Ginn: “It’s both. If you were running #2 in the points or #1 in the points and you were 70 years old sponsors would be attracted to you but if you’re not running well and sponsors have the option to go to anybody, the sponsors are looking for youth. In the case of the Army this year the decision was not to yank Joe out of the car. The decision was that Army’s marketing people came in and said our business is recruiting. Every weekend at that track we have hundreds of recruits that are out there with the Army that they are trying to recruit. The Army today, all the services today, are in competition for people just like business is. And so if they can use NASCAR, and they do, pretty much all of them use NASCAR to help in their recruiting process, they want somebody that is going to more closely relate to the people that they’re trying to recruit. So there was a situation where Mark Martin coming in was a seasoned veteran at the end of his career and we put him in with a young driver and they loved that idea. It wasn’t anything against Joe. It’s just that age is age. We’ve all got to live with it. So it certainly wasn’t anything other than that. In our particular situation right now I think the younger drivers is what most of the sponsors [want]. They’re either going after the big names or they’re going after somebody that they think is going to be a big name.”

Host, Buddy Baker: “There’s a question about your #13 car that you’re probably not going to race anymore this year. What happens to that number and that race team?”

Ginn: “First of all, I’m not going to speculate on what’s going to happen. Things are happening so fast right now that we are preserving every option we have. I don’t intend for that car to sit still. It’s got value to me or to someone but we right now –and this is not dodging [the question] – we have not made a decision as to what we’re going to do. As Joe said, both Joe and Sterling are both still under contract. I have sponsors sitting in my office right now and so we are still working on trying to sponsor it. On thing I don’t want to do is I don’t want to waste resources. You said it earlier that this is a sport that its top line, its income line, is dependent on sponsorship. Now, I can put money into it but I’m wasting resources that I can continue to build our shop and build our team stronger if I’m racing cars that I don’t have sponsorship on.”

Kernan: “Has anybody, another team owner approached you about buying that #13 so they can get your guaranteed top 35 spot?”

Ginn: “There are so many scenarios floating around and everybody’s got an idea and a lot of things have been discussed. Sure there have. Of course they have. But, you know, that’s not NASCAR’s rule. At the end of the day we can want to do whatever we want to do but I’ve got to go back to [NASCAR president] Mike Helton and get his approval and we’re not sure what he would say to that if we’re even going to do that. The option is to not do that. We’re looking still for a long term fix for it. Right now we’re talking to anyone who will talk to us. We’re listening to them and we’re collecting information. And, Buddy, I do listen to people. I’ve listened to Sterling and I’ve listened to Joe. I’ve listened to Jay and other people. I’ve gone outside and asked advice from Rick Hendrick. And one of the big reasons I did the deal with Mark Martin was that Mark is not only a professional on the track, he is a professional off the track. He knows this business. He’s had up days [and] he’s had down days. So one of my fall-backs has been Mark. When I’ve really got a question; ‘What happens, Mark, if I run a black car?’ I wouldn’t have done that if I hadn’t gotten advice that that was something I should have done.”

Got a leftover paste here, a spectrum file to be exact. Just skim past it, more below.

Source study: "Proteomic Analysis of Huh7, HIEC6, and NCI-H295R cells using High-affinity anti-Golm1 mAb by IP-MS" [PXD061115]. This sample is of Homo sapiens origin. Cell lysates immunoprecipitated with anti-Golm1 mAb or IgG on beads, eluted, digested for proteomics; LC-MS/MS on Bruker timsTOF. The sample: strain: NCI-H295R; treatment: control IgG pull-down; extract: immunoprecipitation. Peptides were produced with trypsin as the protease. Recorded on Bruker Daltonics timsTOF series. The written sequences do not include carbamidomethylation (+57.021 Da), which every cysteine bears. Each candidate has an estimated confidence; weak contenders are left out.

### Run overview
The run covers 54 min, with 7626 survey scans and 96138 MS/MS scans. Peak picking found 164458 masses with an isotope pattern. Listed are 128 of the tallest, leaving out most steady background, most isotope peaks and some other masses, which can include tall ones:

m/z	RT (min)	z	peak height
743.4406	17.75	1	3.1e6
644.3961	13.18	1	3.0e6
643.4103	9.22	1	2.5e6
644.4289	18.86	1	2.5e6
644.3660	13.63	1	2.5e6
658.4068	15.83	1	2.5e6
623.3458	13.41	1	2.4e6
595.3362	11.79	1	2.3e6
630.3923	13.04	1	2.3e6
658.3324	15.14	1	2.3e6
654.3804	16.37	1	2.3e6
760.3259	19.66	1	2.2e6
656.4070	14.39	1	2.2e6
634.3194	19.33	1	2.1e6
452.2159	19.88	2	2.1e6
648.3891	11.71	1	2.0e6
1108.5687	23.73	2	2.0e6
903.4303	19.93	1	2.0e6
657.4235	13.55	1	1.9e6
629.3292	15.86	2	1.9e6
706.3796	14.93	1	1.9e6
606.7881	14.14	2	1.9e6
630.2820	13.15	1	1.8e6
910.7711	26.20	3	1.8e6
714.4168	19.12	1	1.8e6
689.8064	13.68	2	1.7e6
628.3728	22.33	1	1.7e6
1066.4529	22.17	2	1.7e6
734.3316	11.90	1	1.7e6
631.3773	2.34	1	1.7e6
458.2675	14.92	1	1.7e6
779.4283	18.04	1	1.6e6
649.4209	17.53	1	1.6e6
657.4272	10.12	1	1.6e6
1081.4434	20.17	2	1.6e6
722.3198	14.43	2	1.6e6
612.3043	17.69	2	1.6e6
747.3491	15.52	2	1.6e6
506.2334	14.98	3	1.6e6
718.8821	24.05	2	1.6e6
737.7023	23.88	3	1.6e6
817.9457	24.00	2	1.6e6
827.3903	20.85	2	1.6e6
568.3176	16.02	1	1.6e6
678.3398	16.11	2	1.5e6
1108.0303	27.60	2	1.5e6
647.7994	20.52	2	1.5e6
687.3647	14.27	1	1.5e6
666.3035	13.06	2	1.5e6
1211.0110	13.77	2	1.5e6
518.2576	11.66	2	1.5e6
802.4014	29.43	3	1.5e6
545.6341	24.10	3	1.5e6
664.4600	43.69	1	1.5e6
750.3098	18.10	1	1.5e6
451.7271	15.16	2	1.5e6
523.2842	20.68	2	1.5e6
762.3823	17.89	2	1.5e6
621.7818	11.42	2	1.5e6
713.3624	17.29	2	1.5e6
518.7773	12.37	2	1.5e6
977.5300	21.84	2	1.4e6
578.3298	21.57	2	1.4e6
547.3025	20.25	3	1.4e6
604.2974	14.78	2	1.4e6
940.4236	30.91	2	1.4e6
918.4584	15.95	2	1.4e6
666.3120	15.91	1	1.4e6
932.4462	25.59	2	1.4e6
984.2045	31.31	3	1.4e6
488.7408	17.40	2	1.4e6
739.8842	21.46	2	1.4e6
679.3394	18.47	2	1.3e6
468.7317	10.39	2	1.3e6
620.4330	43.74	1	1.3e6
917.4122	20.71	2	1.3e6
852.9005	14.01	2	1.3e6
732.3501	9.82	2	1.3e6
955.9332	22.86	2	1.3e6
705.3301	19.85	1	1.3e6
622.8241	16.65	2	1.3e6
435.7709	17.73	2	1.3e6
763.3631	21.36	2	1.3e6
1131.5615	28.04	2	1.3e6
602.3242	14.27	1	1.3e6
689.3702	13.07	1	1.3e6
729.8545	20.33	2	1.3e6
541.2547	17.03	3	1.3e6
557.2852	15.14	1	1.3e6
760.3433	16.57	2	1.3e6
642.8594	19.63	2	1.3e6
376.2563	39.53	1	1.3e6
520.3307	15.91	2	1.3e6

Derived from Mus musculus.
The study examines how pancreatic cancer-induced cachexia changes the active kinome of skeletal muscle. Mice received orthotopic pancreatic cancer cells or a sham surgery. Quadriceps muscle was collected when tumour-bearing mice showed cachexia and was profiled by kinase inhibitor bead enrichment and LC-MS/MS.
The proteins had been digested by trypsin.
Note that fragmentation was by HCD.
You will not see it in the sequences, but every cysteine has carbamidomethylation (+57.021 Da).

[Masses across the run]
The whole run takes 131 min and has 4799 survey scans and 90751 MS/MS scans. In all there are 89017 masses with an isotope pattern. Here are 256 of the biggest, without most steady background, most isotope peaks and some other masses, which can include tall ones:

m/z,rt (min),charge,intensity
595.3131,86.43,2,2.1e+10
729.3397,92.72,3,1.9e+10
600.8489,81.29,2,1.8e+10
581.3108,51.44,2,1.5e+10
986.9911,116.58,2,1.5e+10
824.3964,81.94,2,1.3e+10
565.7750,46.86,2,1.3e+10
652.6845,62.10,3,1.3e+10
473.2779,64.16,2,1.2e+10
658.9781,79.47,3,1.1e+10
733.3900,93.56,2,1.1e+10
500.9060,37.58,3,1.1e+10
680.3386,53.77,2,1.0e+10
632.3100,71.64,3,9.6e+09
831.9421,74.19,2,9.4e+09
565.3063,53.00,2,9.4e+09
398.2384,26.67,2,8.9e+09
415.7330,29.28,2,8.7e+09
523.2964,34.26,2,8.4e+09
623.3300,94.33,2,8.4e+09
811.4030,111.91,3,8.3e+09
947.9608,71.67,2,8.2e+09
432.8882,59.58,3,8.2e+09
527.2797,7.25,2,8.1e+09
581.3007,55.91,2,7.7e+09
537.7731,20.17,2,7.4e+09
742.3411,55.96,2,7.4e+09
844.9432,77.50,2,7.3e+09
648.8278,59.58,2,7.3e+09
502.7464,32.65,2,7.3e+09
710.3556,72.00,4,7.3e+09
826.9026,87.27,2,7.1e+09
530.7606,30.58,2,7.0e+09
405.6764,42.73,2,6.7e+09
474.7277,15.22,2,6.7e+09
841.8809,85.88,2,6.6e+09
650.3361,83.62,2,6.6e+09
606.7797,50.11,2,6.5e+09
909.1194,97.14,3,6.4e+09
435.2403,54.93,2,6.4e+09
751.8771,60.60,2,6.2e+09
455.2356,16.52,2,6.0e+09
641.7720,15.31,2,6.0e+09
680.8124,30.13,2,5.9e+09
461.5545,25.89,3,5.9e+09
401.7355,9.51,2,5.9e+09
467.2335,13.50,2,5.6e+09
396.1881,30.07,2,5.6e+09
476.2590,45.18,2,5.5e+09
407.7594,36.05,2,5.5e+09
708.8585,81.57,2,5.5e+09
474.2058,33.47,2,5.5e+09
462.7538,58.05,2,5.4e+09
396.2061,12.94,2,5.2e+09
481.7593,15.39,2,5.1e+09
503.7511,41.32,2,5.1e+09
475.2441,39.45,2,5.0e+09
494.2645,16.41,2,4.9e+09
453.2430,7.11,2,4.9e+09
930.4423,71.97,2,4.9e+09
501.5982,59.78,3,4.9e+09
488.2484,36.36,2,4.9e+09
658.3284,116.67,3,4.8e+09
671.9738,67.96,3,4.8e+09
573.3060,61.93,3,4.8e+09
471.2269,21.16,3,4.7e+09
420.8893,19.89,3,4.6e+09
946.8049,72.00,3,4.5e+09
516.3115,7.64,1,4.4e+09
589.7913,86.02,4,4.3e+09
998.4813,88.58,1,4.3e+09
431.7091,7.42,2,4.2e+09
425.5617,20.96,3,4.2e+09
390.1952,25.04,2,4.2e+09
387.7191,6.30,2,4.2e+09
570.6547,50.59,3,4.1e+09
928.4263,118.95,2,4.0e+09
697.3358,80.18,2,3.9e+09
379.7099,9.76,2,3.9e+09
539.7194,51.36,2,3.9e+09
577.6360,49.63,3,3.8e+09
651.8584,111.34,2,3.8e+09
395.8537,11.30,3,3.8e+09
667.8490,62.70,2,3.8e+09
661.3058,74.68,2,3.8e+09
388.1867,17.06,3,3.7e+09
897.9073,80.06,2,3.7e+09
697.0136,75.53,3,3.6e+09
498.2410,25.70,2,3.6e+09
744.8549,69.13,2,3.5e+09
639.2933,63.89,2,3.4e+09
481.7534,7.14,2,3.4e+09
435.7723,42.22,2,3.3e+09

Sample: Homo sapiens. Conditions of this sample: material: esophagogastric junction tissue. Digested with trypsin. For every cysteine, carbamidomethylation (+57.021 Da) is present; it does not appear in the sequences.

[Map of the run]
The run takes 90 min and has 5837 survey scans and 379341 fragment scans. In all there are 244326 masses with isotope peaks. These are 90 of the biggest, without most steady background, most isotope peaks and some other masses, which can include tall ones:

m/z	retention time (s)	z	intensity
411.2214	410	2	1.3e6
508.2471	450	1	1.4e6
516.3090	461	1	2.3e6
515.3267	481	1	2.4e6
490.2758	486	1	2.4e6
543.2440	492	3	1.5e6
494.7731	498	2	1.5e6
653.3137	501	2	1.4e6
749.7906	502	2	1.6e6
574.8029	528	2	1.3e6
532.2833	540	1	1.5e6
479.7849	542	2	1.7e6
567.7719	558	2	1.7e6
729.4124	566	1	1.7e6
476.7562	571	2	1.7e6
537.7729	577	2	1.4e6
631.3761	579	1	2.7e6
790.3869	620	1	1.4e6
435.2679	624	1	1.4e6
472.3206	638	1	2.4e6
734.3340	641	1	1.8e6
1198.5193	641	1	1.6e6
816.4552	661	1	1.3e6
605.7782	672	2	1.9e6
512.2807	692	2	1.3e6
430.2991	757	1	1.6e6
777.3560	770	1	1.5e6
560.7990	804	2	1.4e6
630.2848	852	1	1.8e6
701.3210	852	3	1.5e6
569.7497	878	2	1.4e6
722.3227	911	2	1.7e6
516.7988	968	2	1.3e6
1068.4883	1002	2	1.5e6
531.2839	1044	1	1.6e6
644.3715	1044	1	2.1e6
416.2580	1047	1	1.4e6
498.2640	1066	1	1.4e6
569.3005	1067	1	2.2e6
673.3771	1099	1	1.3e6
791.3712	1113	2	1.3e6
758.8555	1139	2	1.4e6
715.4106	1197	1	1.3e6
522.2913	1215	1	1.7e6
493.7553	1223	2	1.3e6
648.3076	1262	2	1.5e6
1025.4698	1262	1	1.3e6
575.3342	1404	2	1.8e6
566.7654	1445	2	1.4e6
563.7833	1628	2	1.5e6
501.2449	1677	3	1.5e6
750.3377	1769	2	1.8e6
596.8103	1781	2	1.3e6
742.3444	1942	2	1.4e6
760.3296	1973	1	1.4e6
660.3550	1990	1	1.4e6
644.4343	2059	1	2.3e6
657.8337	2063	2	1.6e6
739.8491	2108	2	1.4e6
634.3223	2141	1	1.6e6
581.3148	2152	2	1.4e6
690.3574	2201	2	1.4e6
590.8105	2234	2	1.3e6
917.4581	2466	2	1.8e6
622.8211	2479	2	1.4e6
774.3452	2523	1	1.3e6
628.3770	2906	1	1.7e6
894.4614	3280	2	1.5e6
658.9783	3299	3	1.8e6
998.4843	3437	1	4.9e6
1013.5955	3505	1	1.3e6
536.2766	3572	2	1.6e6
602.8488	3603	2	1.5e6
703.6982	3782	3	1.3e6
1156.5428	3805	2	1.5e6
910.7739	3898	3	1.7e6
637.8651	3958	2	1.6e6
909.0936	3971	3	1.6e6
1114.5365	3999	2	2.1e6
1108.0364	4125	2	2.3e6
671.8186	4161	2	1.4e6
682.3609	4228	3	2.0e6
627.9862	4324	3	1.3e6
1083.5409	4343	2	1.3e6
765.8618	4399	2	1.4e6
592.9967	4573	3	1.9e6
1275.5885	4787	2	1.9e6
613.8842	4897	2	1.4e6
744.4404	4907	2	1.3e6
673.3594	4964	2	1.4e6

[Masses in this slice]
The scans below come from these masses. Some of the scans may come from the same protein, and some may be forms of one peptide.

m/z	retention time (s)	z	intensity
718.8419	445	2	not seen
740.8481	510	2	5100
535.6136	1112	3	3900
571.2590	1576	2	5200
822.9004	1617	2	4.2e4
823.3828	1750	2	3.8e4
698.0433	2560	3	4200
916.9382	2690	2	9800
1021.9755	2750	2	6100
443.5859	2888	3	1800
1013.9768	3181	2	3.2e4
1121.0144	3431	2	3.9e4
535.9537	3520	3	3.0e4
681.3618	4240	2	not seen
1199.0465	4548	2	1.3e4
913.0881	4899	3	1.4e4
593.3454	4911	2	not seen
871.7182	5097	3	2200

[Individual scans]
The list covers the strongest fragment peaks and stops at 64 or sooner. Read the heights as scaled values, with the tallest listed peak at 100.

“The other thing I’d like to say about Sterling and Joe, too, just so that everyone knows this is that we did this at the break, it’s halfway through, they’re still under contract with us, I’m hoping something works out. But at the end of the day I didn’t want to restrict them from getting to the end of the season and having to do something that was catastrophic to them. I felt like, from a personal standpoint, that it was better for them to know today than to wait until the end of the season and not be able to get a ride with somebody that needs a good driver because both of those guys have still got a lot of driving left in them and they’ve both got a lot to contribute to this sport. Both have contributed a lot. So one of the reasons we did what we did when we did was to give them the fair shake to be able to go out and find a ride.”